Sunday, April 29, 2012


You know me; I’m that obnoxious soul who keeps saying, ‘Screw the writing rules’. Every writer knows there are rules that we must OBEY. They are rules, rules, damn it. They exist so we can clearly demonstrate that the weight of educated opinion is with us when we choose to criticize.

Of course there are rules. Even I must relent at some point in the discussion, although I know good people with firm arguments who would say, ‘No, there is no need to relent. Ever. Creativity trumps literary fascism every time.’ But… I have to take a middle road when the choice is there. I argue the case of the Buddha: “Books [rules] are useful for finding your path. Once you have found your path, burn the books.”

In February of 2010, the UK Guardian asked some well known authors what were the most important rules for writing well. Some dug deep into their scholarly vaults and produced great wisdom on the points and counterpoints of language and expression. Like Elmore Leonard, who numbered among his recommendations:

  • Never use a verb other than “said” to carry dialogue. I once noticed Mary McCarthy ending a line of dialogue with “she asseverated” and had to stop reading and go to the dictionary. Never use an adverb to modify the verb “said” … he admonished gravely. I have a character in one of my books tell how she used to write historical romances “full of rape and adverbs”.
  • Keep your exclamation points ­under control. You are allowed no more than two or three per 100,000 words of prose. Never use the words “suddenly” or “all hell broke loose”. This rule doesn’t require an explanation. I have noticed that writers who use “suddenly” tend to exercise less control in the application of exclamation points.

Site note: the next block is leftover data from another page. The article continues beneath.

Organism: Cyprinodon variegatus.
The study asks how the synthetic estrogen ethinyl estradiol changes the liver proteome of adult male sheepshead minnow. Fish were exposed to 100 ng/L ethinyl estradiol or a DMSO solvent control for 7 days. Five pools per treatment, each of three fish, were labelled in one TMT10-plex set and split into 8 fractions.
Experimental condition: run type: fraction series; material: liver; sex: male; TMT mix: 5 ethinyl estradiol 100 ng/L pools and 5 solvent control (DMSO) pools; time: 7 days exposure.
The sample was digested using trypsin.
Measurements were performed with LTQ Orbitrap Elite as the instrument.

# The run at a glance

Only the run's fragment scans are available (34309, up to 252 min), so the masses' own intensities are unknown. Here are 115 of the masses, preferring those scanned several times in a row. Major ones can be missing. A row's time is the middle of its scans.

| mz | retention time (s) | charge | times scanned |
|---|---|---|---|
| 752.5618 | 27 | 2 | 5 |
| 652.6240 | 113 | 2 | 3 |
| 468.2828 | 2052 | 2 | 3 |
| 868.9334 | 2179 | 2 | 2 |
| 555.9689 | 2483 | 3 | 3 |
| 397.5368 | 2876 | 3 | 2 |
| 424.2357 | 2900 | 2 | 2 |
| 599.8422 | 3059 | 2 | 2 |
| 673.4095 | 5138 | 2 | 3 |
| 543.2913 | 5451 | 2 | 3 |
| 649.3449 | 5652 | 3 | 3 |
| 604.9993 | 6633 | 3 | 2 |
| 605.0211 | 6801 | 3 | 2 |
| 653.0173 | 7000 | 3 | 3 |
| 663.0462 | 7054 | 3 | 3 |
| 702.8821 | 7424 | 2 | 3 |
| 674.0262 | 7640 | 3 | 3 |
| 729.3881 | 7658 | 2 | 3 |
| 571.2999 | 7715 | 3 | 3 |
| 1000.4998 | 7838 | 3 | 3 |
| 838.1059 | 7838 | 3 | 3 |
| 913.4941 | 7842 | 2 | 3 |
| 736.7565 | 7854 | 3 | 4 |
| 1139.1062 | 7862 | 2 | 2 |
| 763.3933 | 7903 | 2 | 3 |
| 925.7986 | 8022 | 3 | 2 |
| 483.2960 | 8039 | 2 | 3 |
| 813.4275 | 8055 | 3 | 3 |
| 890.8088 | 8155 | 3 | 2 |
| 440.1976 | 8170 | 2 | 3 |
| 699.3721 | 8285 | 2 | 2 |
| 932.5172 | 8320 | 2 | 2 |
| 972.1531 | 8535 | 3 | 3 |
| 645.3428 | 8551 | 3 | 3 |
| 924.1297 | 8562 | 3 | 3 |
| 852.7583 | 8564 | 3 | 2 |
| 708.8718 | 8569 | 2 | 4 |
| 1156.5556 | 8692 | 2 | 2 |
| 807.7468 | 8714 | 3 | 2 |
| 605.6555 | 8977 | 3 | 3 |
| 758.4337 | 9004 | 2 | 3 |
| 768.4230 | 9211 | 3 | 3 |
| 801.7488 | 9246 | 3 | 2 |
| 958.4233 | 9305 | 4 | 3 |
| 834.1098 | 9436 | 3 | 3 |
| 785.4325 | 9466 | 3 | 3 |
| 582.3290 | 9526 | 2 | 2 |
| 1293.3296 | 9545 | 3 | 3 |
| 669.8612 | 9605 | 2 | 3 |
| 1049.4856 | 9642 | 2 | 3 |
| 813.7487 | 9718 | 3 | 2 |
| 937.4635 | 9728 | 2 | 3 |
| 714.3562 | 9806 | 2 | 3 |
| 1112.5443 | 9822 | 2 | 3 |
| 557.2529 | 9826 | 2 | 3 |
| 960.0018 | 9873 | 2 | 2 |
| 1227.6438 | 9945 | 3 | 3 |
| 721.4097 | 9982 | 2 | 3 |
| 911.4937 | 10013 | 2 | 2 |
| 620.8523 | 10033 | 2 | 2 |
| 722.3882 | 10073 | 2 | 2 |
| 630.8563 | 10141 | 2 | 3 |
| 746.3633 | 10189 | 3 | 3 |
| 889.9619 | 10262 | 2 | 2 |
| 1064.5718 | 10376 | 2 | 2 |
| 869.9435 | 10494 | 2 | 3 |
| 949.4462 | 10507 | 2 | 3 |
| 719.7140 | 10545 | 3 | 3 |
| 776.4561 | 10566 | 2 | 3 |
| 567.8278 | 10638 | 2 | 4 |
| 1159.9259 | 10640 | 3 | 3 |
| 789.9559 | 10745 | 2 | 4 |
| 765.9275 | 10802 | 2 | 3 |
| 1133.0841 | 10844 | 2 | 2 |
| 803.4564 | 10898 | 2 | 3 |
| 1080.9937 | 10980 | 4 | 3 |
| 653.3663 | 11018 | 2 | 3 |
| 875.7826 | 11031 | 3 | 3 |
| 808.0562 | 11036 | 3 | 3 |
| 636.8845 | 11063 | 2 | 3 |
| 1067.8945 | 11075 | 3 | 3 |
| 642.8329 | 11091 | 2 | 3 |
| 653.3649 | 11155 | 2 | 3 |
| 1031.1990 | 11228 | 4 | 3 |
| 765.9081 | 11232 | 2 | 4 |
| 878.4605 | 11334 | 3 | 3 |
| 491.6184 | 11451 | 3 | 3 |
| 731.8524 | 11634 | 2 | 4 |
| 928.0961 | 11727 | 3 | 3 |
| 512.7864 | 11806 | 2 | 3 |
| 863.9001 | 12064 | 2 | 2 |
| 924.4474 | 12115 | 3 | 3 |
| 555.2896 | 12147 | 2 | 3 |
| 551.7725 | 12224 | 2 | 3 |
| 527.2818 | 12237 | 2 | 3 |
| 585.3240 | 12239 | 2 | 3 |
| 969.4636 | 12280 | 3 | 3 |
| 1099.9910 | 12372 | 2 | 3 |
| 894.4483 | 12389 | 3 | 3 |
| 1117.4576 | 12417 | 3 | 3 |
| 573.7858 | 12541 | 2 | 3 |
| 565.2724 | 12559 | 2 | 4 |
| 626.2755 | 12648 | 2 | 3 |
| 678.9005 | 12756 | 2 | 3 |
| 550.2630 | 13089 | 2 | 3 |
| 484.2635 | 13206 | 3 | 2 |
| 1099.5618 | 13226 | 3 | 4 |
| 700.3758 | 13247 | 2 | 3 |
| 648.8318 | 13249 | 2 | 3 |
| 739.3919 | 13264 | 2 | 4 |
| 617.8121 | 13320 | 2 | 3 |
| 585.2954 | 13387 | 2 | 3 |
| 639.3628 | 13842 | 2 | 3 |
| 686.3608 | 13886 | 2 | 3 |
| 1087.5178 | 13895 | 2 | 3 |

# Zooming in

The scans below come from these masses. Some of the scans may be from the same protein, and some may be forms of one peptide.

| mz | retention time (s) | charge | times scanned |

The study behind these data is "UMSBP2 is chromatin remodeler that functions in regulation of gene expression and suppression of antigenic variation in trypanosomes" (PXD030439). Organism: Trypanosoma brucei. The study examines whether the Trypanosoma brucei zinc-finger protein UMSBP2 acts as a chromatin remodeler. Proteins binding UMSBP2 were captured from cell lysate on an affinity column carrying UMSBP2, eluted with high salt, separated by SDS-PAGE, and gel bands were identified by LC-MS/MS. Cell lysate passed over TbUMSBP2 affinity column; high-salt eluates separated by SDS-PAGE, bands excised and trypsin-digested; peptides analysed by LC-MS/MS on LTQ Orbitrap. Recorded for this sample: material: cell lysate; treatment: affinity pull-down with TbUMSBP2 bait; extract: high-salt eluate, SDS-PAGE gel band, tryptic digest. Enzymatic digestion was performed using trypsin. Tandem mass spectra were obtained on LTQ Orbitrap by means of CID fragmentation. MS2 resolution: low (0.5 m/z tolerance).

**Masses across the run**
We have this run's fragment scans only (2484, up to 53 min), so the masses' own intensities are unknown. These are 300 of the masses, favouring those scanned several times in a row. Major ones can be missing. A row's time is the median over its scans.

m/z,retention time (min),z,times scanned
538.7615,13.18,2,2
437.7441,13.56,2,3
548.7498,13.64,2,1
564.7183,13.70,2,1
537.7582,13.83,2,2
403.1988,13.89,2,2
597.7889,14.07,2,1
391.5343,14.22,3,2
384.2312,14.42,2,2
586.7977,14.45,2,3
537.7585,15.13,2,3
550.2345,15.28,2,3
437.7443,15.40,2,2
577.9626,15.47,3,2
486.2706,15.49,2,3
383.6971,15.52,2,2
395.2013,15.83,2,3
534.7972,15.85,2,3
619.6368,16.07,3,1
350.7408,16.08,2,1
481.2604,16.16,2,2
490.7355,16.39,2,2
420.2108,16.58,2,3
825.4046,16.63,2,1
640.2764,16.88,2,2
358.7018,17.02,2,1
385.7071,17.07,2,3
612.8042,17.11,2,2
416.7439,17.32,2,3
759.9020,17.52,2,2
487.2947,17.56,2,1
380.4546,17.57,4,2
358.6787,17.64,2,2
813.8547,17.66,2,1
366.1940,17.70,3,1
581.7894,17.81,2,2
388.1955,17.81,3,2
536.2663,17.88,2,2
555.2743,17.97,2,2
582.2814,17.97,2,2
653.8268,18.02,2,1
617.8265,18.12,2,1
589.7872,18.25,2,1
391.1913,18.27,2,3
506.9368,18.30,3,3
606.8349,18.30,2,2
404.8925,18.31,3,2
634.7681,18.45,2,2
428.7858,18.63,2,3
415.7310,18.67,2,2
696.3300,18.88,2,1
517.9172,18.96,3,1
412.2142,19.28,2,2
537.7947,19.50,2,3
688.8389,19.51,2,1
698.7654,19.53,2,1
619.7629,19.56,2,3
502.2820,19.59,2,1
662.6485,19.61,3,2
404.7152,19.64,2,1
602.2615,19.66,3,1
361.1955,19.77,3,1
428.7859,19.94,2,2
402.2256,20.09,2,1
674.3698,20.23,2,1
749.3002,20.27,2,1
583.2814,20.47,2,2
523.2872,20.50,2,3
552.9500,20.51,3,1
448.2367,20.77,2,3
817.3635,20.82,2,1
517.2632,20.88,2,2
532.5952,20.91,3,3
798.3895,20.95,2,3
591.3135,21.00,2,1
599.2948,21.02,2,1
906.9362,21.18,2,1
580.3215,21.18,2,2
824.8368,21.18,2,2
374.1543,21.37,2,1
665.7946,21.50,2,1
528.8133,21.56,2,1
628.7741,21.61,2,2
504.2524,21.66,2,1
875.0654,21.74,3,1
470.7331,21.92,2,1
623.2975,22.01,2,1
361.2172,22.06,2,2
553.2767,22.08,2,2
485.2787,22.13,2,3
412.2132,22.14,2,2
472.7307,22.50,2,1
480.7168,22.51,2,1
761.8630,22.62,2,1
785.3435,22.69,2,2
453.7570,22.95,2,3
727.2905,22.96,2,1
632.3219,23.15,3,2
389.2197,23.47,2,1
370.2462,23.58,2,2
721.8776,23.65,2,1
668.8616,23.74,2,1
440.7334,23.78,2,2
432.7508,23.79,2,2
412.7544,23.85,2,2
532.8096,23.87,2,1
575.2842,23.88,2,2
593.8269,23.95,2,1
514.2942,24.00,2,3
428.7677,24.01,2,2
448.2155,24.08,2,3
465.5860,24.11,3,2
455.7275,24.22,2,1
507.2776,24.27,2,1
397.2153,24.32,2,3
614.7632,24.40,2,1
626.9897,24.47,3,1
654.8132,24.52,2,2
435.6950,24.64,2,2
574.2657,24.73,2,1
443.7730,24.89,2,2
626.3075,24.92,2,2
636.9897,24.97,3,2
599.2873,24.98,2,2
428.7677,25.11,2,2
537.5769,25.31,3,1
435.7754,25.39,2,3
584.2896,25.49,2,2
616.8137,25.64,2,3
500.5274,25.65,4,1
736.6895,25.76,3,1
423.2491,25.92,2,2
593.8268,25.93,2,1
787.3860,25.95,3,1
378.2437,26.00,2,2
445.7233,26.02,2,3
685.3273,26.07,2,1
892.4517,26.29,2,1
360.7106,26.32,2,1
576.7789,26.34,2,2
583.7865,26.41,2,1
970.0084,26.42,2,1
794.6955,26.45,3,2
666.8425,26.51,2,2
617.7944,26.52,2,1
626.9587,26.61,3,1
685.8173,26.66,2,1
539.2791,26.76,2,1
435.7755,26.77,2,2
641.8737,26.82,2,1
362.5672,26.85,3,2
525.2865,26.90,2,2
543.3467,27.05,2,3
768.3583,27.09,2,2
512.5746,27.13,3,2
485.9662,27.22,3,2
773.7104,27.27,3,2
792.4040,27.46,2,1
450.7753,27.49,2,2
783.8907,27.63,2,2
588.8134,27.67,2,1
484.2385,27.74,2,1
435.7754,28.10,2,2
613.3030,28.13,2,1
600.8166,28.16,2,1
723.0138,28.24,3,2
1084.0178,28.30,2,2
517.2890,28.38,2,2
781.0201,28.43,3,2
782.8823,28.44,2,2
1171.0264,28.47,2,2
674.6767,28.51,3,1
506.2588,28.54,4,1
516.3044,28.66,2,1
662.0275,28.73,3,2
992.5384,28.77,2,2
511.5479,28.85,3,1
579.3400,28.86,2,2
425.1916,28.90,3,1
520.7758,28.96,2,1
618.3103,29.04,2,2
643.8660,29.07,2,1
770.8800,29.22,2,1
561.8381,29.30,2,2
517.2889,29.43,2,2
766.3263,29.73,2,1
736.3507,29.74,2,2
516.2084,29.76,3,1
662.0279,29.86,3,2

But I read through and found those rules which I believe we should all keep to the fore as we labor through our creative worklife. These, I think, are essential and all aspiring writers should be caused to have them tattooed to their inner thigh in remembrance.  

  •  Take a pencil to write with on aeroplanes. Pens leak. But if the pencil breaks, you can't sharpen it on the plane, because you can't take knives with you. Therefore: take two pencils. If both pencils break, you can do a rough sharpening job with a nail file of the metal or glass type.
  • Take something to write on. Paper is good. In a pinch, pieces of wood or your arm will do. If you're using a computer, always safeguard new text with a ­memory stick.
  • Do be kind to yourself. Fill pages as quickly as possible; double space, or write on every second line. Regard every new page as a small triumph ­– until you get to Page 50. Then calm down, and start worrying about the quality. Do feel anxiety – it's the job.
  • Do restrict your browsing to a few websites a day. Don't go near the online bookies – unless it's research.
  • Do keep a thesaurus, but in the shed at the back of the garden or behind the fridge, somewhere that demands travel or effort. Chances are the words that come into your head will do fine, eg "horse", "ran", "said".   Roddy Doyle
  • Reread, rewrite, reread, rewrite. If it still doesn't work, throw it away. Helen Dunmore